Wednesday, December 30, 2009
My Top 20 Favorite Albums of 2009
In Order Numerically,
20) Blakroc , Blakroc
The Black Keys are cool. And this proves they are even cooler than I thought. We saw them play the Roots Picnic this Summer in Philadelphia, and it makes me wonder if this whole project started there, perhaps with help from Questlove. Questlove, its almost official, is the center of the music world, he knows and seems to be friends with anyone. That being said, this is a latecomer, hence the high number here, but it is way good: RZA, Raekwon, Mos Def appear on here with the Black Keys as a backing band. Some of their best stuff involved Nicole Wray and they way they make a background beat straight from Booker T. combined with something from a 70's blaxploitation soundtrack. It works, her doing a song with Jim Jones sounds like Shane MacGowan singing with Kirsty MacColl, beauty and the beast. And, frankly, I probably wouldn't listen to Jim Jones on a solo record, but it all seems to work here. This one of the better rock/rap collaborations you are likely to hear, I guess the Black Keys just know how to lay down the good beats.
19) Passion Pit , Manners
Cambridge, MA's native/favorite sons. Seems like a novelty act at first, but in the end, Manners is as catchy as the best electronic dance-rock, as trippy as the best psychedelia, as colorful as the best club music gets, most importantly, as heartfelt as the best indie rock gets.
18) Doomriders , Darkness Comes Alive
This shouldn't work out as well as it does, but this is probably the best intersection of metal, hardcore, and classic rock that anyone could have come up with.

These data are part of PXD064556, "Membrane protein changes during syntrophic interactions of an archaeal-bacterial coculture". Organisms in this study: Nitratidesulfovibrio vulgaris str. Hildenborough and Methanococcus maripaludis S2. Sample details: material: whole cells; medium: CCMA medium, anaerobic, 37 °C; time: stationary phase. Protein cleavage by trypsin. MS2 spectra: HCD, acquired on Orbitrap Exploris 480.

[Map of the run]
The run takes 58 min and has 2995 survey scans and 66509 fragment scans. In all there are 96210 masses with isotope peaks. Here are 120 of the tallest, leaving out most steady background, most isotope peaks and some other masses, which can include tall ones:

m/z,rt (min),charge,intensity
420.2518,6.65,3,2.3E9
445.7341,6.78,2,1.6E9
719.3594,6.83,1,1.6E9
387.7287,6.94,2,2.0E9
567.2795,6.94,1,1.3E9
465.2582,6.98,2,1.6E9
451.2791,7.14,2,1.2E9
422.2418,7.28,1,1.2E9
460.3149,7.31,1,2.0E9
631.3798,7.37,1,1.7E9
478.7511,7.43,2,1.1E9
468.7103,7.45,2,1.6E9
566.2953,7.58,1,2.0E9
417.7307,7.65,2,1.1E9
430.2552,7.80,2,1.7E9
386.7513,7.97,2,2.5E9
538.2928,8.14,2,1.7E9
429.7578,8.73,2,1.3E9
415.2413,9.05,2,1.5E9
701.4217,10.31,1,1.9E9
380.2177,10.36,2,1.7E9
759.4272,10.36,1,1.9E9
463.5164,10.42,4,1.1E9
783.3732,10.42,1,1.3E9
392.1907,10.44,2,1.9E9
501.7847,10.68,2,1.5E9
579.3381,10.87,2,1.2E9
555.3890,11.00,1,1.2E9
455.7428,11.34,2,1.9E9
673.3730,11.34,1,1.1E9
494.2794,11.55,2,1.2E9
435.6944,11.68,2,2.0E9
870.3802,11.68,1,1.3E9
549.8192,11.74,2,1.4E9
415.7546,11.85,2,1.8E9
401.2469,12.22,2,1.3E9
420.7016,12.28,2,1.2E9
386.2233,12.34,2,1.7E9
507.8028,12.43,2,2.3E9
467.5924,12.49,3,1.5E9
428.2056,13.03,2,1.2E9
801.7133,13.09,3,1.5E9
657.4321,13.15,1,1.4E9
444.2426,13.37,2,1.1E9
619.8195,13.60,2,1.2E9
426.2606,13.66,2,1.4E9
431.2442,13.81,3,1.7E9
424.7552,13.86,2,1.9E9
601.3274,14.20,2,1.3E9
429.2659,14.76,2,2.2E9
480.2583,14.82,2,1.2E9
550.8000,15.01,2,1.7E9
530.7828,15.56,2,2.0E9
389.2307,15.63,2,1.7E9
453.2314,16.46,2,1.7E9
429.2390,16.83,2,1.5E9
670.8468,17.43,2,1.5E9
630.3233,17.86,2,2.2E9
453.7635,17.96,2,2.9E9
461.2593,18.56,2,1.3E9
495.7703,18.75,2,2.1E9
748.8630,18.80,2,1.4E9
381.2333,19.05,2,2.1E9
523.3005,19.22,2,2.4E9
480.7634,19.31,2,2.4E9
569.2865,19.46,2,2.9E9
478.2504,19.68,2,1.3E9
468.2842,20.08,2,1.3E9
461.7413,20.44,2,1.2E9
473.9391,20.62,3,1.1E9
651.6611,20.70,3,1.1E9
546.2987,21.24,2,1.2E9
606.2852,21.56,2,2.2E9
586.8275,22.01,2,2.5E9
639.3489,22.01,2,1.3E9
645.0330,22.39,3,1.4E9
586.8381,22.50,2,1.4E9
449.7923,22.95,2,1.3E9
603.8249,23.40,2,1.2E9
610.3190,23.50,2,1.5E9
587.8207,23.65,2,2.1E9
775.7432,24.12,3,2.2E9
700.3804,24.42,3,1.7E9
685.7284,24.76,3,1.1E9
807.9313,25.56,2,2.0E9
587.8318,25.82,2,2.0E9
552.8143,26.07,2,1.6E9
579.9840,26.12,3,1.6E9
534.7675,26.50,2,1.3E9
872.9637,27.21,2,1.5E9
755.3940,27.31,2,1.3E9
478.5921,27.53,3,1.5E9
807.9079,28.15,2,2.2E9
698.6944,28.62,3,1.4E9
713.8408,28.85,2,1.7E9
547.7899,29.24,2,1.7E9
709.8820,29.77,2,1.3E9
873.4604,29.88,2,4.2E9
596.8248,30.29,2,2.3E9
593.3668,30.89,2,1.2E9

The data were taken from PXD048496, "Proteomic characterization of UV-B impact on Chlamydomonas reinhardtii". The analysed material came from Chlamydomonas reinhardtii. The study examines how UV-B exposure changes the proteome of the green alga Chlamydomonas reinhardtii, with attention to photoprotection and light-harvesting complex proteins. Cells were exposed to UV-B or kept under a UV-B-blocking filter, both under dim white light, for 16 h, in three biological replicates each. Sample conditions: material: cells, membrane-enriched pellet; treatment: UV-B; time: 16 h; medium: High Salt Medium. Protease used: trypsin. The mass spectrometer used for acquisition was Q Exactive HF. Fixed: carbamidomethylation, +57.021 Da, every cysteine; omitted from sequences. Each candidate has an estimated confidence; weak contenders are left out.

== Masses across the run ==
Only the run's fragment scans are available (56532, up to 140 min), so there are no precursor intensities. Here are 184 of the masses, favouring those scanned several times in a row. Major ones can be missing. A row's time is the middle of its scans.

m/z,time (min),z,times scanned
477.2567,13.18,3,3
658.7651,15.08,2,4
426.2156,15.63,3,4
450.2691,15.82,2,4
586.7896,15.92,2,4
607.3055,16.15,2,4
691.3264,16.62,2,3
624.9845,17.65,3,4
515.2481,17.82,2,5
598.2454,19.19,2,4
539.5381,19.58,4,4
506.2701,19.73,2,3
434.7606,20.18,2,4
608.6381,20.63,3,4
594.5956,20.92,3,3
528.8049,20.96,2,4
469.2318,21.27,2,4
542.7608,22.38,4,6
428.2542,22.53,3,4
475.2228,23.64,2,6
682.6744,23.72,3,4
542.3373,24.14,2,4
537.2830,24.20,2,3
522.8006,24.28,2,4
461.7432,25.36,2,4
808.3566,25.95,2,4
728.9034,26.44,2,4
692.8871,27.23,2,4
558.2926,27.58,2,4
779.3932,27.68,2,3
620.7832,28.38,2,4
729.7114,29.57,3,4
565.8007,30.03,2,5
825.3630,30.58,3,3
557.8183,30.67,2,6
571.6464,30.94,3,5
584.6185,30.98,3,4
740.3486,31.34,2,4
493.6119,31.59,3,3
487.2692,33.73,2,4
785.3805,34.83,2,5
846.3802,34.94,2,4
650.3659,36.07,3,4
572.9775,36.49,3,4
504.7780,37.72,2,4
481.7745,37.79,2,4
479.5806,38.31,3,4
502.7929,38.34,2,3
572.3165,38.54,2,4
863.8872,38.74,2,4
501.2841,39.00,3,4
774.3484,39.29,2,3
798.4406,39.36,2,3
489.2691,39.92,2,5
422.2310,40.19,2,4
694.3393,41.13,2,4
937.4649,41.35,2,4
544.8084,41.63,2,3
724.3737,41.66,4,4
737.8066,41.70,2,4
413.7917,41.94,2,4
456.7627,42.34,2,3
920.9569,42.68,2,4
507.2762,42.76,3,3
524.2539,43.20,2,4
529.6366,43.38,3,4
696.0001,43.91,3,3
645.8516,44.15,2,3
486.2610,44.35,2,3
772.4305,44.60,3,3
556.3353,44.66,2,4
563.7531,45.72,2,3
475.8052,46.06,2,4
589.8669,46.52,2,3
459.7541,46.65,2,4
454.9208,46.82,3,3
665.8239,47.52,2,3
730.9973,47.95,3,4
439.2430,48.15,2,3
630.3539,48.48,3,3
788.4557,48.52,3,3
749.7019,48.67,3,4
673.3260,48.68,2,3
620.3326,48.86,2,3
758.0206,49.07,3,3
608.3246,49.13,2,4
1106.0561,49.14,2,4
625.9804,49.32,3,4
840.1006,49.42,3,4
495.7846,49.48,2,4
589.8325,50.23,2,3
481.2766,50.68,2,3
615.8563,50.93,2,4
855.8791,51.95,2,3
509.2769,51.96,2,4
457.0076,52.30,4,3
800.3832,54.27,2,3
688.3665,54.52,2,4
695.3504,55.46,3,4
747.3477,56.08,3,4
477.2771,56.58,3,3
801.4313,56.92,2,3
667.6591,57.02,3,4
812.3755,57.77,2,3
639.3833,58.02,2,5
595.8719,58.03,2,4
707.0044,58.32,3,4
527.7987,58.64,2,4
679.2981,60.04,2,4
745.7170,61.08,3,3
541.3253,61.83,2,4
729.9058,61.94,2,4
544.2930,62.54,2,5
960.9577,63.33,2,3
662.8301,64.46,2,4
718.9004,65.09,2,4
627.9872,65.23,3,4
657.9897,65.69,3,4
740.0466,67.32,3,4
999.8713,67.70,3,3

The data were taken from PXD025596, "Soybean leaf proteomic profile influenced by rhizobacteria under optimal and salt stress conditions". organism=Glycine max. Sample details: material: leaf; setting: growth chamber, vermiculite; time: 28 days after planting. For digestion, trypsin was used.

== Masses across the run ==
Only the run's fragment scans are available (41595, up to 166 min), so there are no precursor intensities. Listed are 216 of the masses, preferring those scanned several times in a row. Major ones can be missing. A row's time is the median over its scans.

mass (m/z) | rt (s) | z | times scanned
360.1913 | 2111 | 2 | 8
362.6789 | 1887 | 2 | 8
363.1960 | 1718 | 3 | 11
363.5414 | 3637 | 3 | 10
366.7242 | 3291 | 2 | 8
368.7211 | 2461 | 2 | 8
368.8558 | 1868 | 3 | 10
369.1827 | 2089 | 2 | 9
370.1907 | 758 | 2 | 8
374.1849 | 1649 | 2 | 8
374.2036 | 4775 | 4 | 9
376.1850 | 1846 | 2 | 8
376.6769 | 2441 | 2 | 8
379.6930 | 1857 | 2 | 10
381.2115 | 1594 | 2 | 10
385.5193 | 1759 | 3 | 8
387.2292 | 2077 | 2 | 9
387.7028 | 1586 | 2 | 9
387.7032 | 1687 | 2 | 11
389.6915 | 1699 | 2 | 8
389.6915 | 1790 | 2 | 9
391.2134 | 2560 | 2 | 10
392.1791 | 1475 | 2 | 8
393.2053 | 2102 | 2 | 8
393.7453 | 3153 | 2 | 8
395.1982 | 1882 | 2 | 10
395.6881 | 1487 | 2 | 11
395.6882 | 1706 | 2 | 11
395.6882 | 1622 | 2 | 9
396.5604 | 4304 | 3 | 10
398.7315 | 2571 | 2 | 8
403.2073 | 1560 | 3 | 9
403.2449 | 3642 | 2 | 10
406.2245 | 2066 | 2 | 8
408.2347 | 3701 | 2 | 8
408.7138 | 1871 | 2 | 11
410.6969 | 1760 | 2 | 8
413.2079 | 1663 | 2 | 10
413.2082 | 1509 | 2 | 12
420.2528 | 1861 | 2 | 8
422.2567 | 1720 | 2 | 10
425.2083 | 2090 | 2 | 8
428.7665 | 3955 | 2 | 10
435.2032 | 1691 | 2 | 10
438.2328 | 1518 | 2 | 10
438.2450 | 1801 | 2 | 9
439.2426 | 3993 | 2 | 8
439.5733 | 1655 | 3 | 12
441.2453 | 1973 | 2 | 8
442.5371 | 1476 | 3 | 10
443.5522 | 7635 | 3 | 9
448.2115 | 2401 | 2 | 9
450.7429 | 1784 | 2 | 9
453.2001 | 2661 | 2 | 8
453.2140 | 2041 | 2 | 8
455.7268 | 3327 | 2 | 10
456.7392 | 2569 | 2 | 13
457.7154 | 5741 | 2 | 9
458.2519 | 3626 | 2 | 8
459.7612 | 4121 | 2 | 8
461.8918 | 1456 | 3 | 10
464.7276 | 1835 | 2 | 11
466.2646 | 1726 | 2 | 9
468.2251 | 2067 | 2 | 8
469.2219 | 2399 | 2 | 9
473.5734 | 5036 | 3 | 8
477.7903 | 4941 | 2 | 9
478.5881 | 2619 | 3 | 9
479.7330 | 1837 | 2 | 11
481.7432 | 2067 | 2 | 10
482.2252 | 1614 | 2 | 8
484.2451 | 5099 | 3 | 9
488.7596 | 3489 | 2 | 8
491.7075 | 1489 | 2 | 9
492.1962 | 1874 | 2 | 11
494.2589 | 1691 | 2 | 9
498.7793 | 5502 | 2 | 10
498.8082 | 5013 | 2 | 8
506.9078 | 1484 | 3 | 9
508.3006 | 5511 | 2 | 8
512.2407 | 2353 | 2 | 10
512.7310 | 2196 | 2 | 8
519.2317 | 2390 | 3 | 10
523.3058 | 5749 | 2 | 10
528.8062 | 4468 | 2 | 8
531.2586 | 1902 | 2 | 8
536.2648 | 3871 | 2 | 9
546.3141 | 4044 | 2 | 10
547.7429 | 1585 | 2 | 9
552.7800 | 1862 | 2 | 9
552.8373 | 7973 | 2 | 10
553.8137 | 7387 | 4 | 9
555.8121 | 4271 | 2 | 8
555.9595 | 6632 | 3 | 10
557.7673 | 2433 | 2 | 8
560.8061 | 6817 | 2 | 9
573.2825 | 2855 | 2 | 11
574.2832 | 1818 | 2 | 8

17) The XX , XX
Promising debut albums are a dime a dozen; fully formed ones are much more rare. It’s entirely possible that xx is the most perfectly realized debut since Is This It, a perfect combination of sparse electronic-y (sort of) instrumentation and a strangely sexual vibe.
16) Deerhunter , Rainwater Cassette Exchange (ep)
Bradford Cox and his pals in Deerhunter can't stop making new music. And what may be tiring for them is good for the rest of us. Case in point: this five-song EP. Cox, in a Pitchfork interview, professed his love for Animal Collective and Rainwater Cassette Exchange definitely has a bit of that dubby, underwater lilt perfected by those dudes.
15) MC Paul Barman , Thought Balloon Mushroom Cloud
Definitely his best stuff since Its Very Stimulating. It includes some stuff that has been sort of floating around for a while (like his collaboration with DOOM, Guacamole, which is awesome by the way) After a bit of a layoff he just seems to have returned to form with his unique wordplay and spacey out-there subject matter (back to back he has songs that are anti-circumcision and about AIDS) Its really no wonder he is such good friends with DOOM and Michel Gondry, they share the same sort of strange aesthetic.
14) We Were Promised Jetpacks , These Four Walls
I saw these guys at Great Scott and I was surprised at the crowd they pulled in. First off, it was packed, originally I thought it was for The Twilight Sad who were headlining. But a good chunk of the audience left after they played. And not to mention the seeming frat boys that were standing besides Lee and I. We both agreed we definitely did NOT have a finger on the pulse anymore. Also, its funny to see such beautiful singing coming out of a man (boy, really, man their young) that looks like he just punched out of some factory in Edinburgh. The Scottish scene (its the new Canada!) continues to produce youngsters who love noise, hard drumming , and vocalists who switch easily from talking casually to screaming passionately about something that happened to them when they were young(er). Fans of The Twilight Sad and Frightened Rabbit will likely find them pretty familiar. That doesn’t make These Four Walls any less good.